Why is Malcolm Jenkins bailing out Philly criminal defendants?

November 26, 2018

November 26, 2018, Samantha Melamed - The Philadelphia Inquirer

 

On Sunday afternoon, defensive back Malcolm Jenkins made a red-zone interception that could turn out to be a season-saving play for the Eagles. By Monday morning, he had turned his attention to a more serious matter — if such a thing is even possible in the city of Philadelphia.

 Jenkins, a cofounder of the social-justice advocacy group, the Players Coalition, was at the Kensington nonprofit Impact Services to call for reforms to the city's money bail system, which he called unjust and racist. Ahead of the Thanksgiving holiday, Jenkins and other Eagles players posted $25,000 — matched by another $25,000 from the Eagles Social Justice Fund — to bail out nine Philadelphians so they could be home with their families.

 

"This is easier to do after a win. I will say that," said Jenkins, who spoke alongside Philadelphia District Attorney Larry Krasner and Chief Public Defender Keir Bradford-Grey, as well as community activists and members of the Philadelphia Community Bail Fund, which handled the bailout.

 

He said the convening of officials and organizers was meant as a model that can be replicated around the country for community-led reform of the criminal justice system — beginning with its front door. The bailout was paired with a resource fair, so those who were released could gain access to workforce training and social services, which he said are vital to the success of the initiative.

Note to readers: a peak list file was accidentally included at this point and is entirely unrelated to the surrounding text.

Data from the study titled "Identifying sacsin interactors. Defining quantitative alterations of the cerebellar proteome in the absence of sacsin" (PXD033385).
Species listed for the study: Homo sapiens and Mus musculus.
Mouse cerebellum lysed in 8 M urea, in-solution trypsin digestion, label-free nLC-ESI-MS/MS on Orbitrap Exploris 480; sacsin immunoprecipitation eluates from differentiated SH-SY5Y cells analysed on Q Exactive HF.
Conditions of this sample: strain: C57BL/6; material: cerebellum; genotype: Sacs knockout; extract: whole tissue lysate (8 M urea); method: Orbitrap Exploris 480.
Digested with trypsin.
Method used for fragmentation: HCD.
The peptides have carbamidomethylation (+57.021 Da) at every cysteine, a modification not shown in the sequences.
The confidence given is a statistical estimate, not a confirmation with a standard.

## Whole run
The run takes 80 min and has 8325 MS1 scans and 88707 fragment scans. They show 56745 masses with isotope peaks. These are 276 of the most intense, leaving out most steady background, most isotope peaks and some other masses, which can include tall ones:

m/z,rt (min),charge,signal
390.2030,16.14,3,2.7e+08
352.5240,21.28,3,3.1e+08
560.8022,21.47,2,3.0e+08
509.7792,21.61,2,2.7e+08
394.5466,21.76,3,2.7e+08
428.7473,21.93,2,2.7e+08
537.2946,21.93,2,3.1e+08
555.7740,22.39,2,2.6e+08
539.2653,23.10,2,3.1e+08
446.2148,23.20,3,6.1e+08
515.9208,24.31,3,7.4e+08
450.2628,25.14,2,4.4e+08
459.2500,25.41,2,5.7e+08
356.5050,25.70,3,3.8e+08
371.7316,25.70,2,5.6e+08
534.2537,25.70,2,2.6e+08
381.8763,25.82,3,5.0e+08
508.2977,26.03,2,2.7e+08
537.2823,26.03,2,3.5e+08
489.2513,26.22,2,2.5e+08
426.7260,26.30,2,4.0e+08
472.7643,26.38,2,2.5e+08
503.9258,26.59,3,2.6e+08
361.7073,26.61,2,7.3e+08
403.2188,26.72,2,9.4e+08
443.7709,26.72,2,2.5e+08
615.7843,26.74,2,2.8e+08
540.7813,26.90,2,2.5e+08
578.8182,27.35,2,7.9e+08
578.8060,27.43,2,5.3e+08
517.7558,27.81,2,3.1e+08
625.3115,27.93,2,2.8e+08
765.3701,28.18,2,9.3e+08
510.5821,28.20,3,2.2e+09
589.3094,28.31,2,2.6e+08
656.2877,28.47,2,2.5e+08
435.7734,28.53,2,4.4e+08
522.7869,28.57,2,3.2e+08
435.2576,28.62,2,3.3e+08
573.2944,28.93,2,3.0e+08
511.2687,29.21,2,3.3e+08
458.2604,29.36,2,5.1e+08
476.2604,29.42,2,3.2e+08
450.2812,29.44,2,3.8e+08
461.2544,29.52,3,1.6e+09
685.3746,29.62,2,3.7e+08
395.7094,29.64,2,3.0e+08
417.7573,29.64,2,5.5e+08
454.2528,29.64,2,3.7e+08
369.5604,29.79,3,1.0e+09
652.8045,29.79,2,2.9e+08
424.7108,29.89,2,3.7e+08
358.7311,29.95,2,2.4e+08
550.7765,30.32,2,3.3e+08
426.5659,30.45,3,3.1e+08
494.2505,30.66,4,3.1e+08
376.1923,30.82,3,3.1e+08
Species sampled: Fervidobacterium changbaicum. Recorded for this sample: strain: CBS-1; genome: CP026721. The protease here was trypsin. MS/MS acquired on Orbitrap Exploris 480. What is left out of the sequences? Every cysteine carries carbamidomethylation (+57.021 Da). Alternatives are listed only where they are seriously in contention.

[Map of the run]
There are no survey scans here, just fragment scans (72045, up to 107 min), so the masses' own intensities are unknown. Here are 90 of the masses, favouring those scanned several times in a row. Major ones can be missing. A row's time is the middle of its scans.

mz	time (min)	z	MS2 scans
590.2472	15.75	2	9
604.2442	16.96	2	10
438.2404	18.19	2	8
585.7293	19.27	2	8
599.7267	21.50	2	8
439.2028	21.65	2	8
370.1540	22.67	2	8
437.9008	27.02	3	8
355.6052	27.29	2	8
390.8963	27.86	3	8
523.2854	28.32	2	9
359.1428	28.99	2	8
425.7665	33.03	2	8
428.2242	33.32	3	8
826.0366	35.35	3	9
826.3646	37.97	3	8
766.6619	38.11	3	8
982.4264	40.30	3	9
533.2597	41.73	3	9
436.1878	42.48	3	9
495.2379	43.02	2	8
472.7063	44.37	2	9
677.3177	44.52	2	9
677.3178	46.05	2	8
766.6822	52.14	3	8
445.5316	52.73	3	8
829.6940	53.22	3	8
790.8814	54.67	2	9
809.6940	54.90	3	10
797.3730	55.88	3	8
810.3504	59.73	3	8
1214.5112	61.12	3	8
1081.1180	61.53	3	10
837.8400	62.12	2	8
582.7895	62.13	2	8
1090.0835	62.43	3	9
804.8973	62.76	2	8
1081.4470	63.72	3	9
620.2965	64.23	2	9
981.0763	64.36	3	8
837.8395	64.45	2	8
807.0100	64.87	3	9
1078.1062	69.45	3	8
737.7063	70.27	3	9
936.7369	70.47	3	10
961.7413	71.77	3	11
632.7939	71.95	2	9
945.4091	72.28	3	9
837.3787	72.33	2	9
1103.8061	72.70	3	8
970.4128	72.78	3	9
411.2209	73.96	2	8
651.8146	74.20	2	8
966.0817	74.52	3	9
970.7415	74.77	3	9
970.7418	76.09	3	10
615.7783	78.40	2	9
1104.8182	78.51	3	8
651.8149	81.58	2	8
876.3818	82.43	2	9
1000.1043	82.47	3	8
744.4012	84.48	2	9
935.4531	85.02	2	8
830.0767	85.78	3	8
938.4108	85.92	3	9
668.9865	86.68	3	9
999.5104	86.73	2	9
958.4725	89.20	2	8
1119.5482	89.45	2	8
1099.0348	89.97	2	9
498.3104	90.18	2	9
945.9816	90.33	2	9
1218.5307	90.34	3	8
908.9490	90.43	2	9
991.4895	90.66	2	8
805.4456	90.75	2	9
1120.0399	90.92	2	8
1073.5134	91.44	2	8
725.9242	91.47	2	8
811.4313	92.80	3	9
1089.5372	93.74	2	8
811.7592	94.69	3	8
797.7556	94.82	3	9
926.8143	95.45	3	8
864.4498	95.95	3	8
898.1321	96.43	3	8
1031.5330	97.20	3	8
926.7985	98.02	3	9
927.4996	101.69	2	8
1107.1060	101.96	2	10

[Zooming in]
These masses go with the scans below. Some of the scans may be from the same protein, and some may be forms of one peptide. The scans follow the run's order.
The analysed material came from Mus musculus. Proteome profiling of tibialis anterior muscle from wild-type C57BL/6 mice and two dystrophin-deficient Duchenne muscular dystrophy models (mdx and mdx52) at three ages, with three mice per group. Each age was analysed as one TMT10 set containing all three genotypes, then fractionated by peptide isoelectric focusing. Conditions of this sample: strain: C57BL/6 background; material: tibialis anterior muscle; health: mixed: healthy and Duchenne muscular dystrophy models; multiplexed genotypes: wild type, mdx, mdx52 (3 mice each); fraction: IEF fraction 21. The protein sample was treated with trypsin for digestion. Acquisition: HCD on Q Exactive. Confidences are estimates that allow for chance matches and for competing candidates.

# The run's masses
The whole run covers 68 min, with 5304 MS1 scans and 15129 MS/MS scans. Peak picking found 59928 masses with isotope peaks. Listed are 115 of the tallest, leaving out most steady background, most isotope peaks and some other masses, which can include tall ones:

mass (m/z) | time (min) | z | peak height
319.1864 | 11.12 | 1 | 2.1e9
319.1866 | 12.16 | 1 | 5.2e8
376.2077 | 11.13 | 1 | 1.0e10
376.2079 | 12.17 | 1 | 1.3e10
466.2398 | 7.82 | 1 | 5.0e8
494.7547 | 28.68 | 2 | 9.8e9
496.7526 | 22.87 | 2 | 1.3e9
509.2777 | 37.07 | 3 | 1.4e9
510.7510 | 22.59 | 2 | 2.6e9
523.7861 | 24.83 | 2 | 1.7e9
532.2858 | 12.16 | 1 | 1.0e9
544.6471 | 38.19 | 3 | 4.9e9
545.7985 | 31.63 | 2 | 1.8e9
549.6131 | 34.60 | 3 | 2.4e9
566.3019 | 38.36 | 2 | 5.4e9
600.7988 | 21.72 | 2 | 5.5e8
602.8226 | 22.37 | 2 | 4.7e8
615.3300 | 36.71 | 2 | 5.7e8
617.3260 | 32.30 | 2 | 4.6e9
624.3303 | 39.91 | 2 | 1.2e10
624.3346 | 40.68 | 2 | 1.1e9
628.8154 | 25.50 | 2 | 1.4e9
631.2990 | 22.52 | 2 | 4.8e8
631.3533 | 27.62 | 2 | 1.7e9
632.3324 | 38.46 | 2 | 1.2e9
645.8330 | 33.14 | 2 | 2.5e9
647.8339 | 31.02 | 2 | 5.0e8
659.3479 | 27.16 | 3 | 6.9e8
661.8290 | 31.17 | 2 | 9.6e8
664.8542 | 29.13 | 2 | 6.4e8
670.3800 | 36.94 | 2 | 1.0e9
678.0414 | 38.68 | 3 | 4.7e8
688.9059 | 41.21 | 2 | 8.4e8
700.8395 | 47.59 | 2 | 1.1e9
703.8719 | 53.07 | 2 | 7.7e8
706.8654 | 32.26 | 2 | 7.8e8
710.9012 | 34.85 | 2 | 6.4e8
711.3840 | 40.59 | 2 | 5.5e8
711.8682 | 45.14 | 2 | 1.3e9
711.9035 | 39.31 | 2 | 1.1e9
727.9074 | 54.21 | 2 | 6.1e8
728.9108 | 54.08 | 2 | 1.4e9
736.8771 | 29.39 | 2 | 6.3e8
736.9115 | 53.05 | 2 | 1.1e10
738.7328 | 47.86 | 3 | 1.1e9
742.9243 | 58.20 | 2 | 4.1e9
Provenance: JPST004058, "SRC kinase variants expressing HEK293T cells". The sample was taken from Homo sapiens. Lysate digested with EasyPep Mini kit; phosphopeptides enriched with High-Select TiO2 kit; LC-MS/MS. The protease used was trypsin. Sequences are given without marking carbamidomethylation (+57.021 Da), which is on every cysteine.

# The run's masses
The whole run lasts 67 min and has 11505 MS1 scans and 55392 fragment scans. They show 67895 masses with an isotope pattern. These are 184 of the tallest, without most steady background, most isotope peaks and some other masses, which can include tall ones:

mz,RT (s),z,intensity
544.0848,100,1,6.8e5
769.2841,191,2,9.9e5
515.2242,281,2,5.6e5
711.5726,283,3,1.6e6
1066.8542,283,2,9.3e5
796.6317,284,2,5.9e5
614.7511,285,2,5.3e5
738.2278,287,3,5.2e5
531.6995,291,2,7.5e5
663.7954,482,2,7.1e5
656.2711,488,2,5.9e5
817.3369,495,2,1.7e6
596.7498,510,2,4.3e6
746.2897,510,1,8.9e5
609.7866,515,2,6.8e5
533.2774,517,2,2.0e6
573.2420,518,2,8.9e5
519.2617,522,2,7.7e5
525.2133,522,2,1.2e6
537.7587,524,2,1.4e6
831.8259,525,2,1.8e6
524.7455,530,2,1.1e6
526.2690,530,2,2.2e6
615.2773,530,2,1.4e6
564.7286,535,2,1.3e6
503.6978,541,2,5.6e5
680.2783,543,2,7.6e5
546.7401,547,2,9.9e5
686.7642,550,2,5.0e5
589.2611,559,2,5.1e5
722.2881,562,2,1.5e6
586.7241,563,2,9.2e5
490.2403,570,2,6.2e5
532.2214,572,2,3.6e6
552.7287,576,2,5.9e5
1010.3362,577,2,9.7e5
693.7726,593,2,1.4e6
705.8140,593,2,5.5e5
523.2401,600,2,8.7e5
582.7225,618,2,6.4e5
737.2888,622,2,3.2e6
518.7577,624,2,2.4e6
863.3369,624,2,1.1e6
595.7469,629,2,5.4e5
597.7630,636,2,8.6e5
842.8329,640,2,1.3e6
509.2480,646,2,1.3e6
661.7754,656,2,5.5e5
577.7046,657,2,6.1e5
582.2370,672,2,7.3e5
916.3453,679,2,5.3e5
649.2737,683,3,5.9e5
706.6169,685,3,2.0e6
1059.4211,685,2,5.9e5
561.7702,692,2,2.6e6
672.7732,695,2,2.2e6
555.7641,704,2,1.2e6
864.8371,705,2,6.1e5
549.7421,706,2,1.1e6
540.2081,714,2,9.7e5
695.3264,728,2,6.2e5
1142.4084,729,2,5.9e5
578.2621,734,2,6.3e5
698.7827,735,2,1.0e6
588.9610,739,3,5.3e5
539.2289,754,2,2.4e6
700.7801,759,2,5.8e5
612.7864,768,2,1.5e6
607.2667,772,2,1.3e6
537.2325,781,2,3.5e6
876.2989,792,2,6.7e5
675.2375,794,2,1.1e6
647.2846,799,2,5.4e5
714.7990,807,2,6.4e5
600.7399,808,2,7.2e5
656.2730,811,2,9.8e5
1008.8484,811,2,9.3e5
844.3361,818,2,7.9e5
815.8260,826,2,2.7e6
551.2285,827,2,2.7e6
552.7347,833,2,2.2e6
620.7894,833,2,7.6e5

"The cash bail system punishes poverty and … punishes people of color at a grossly disproportionate rate," Jenkins said. "Some people say we need the system to make our community safe  — but as you can see here with these groups, we have everything we need to make our community safer, when we decide to invest in people and wrap our arms around people, as opposed to locking them up."

 

The Thanksgiving bailout was part largesse, part protest — against pretrial detentions that critics say are destabilizing and traumatic, and that have been found in Philadelphia to push poor defendants into guilty pleas at a rate that's 13 percent higher than those released before trial. For those who are sentenced, pretrial detention correlates with a 42-percent increase in the length of incarceration.

 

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